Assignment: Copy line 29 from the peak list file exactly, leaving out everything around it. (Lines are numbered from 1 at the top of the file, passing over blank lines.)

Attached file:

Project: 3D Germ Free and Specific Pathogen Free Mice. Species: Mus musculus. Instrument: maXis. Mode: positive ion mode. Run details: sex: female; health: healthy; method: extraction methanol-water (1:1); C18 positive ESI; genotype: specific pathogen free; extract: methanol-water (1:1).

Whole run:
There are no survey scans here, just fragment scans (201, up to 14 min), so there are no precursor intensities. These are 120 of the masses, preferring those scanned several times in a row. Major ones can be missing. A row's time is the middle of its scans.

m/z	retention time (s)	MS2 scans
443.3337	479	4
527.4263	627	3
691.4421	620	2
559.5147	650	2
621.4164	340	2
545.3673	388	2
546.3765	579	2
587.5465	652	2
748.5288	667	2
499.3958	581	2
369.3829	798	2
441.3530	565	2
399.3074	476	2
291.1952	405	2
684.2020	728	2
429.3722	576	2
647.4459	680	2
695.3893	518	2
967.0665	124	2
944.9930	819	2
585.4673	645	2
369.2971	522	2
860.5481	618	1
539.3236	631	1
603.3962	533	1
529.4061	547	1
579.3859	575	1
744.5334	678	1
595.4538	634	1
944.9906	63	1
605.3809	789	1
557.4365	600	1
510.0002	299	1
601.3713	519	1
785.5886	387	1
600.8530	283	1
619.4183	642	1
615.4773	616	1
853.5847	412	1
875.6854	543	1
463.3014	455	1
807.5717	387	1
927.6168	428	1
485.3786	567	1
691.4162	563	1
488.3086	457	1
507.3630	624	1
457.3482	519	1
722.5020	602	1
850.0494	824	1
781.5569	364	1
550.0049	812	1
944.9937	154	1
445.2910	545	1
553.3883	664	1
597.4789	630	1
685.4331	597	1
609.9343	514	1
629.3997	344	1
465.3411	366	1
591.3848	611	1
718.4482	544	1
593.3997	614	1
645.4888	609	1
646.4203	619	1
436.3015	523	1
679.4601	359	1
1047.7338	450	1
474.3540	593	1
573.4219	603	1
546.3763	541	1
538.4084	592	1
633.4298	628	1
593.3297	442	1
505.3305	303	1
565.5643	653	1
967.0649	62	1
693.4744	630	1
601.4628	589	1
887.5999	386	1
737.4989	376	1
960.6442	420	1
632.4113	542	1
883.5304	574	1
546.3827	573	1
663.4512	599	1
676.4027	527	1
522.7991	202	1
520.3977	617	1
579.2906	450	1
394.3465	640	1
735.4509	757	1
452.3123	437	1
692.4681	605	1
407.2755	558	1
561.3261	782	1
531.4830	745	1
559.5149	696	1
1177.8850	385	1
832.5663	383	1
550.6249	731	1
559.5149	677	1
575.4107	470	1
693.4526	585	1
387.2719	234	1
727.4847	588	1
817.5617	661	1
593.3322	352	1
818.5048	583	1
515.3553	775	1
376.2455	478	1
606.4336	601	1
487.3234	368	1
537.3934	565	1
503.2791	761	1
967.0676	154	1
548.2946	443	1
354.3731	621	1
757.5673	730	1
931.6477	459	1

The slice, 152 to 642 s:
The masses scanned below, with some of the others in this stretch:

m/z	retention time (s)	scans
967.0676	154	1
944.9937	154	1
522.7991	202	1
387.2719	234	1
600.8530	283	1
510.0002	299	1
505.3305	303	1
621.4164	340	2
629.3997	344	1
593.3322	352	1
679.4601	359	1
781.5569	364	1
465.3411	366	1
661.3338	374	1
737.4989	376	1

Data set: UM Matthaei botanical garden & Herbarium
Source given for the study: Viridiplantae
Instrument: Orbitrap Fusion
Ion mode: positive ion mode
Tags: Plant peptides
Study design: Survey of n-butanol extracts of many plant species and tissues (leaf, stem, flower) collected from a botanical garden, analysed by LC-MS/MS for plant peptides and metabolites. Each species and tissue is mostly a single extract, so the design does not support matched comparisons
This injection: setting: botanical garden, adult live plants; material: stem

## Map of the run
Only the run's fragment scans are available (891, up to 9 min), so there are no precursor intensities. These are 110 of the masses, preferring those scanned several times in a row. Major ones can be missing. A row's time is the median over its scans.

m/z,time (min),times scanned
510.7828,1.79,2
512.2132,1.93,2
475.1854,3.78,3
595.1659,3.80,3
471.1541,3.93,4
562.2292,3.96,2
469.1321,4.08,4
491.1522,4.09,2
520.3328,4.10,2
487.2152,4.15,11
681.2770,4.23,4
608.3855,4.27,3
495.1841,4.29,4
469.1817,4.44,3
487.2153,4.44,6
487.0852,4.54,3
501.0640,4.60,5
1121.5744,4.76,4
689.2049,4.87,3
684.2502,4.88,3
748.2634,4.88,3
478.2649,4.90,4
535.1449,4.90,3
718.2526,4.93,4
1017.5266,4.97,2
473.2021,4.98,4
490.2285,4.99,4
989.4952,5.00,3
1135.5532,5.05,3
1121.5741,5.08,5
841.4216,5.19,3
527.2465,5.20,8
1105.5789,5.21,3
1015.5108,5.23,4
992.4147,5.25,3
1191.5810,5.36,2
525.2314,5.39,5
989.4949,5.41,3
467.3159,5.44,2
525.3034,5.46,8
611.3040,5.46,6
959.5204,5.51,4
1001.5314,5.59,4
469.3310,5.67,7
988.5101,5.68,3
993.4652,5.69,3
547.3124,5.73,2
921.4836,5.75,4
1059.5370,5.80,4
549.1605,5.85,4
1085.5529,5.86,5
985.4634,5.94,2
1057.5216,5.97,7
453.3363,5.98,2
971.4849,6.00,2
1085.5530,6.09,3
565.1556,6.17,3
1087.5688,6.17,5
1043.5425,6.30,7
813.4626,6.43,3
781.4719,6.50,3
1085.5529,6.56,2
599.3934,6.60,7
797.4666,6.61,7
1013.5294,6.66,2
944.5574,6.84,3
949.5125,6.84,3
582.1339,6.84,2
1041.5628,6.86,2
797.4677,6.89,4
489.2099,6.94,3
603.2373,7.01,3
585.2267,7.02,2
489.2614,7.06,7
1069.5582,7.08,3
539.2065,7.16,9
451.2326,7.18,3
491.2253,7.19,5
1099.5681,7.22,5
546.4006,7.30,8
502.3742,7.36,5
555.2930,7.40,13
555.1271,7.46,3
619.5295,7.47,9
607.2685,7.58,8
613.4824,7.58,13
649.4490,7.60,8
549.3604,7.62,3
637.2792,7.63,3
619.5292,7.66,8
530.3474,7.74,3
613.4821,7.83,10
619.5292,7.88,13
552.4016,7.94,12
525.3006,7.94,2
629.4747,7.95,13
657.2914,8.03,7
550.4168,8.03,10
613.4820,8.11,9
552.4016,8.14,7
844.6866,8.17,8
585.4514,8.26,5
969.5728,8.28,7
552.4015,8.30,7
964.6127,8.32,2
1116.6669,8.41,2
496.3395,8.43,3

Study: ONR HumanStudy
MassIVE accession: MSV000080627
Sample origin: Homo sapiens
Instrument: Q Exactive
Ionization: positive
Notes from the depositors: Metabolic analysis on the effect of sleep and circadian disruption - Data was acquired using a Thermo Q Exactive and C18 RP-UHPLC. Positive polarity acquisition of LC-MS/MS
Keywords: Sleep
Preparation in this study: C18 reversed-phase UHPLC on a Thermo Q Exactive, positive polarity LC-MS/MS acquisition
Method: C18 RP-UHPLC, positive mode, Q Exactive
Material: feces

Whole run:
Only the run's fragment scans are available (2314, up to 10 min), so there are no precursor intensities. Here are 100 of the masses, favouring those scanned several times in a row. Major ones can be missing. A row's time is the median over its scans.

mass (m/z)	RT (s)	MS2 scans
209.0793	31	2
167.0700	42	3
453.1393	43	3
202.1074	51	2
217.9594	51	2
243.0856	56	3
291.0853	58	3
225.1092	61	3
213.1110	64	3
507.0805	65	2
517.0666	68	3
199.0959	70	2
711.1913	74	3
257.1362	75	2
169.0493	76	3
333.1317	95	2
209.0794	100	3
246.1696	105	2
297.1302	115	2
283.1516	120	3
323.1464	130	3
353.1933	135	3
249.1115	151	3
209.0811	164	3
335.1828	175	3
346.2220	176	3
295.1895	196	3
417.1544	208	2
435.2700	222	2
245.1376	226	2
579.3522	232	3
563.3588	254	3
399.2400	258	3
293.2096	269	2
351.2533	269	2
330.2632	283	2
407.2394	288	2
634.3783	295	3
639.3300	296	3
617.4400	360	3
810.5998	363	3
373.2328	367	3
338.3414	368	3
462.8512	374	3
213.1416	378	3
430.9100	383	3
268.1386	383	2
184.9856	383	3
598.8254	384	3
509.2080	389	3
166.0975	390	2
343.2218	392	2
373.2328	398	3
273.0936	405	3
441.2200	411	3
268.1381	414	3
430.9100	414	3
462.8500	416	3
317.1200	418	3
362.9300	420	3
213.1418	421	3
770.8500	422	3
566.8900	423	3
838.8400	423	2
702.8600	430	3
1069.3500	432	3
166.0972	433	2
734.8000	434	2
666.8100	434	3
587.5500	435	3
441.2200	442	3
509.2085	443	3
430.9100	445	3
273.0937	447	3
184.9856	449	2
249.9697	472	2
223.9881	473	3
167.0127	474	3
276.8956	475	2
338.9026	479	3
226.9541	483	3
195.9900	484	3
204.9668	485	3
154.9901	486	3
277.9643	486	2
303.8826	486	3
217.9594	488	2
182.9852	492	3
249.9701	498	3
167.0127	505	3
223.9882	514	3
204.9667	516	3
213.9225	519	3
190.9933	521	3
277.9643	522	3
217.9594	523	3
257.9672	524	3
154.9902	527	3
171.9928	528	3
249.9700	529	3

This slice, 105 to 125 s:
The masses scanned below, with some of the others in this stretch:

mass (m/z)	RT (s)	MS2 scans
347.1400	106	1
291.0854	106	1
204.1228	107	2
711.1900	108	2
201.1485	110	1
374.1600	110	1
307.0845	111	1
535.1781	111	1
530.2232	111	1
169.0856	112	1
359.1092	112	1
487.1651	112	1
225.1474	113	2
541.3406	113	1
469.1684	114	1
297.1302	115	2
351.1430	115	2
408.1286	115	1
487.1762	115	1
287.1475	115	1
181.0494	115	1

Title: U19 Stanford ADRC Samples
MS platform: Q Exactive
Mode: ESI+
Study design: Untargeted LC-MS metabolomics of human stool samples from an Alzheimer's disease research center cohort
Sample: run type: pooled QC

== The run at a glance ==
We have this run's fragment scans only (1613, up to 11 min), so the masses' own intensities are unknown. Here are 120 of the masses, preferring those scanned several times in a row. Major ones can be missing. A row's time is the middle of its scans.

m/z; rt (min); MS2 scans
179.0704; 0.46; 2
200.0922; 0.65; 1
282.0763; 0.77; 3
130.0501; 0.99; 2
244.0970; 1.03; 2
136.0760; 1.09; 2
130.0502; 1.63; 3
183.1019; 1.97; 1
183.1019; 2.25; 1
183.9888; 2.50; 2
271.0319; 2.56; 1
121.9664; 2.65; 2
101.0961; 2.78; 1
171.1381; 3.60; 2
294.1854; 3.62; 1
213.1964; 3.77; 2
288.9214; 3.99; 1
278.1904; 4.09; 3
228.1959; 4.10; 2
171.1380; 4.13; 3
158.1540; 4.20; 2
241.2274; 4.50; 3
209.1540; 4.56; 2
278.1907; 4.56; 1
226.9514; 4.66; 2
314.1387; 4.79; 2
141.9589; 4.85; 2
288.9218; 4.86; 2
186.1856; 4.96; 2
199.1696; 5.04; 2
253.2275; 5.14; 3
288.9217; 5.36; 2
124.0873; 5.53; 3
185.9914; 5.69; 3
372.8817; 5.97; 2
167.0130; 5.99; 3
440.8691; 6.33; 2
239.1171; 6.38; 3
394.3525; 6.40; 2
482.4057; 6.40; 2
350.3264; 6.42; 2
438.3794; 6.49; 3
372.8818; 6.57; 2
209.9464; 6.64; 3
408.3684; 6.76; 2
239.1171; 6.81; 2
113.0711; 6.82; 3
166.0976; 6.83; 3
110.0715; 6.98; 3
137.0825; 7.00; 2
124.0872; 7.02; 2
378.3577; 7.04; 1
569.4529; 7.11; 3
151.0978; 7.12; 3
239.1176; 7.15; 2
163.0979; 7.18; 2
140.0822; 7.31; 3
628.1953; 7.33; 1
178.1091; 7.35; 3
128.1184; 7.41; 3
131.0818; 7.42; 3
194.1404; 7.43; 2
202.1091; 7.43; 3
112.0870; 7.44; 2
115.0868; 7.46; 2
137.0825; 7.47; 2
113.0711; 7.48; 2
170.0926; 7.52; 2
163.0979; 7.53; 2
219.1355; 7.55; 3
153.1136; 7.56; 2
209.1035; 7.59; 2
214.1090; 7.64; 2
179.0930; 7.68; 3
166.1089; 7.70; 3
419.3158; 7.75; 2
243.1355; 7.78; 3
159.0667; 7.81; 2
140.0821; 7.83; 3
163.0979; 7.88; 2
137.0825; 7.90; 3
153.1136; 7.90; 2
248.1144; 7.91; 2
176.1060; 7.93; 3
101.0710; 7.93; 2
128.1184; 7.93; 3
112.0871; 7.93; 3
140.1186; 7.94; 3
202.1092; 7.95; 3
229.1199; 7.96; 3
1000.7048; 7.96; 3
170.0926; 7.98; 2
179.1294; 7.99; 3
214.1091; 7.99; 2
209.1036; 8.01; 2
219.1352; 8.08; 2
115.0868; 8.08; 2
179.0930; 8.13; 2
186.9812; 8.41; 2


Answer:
603.3962	533	1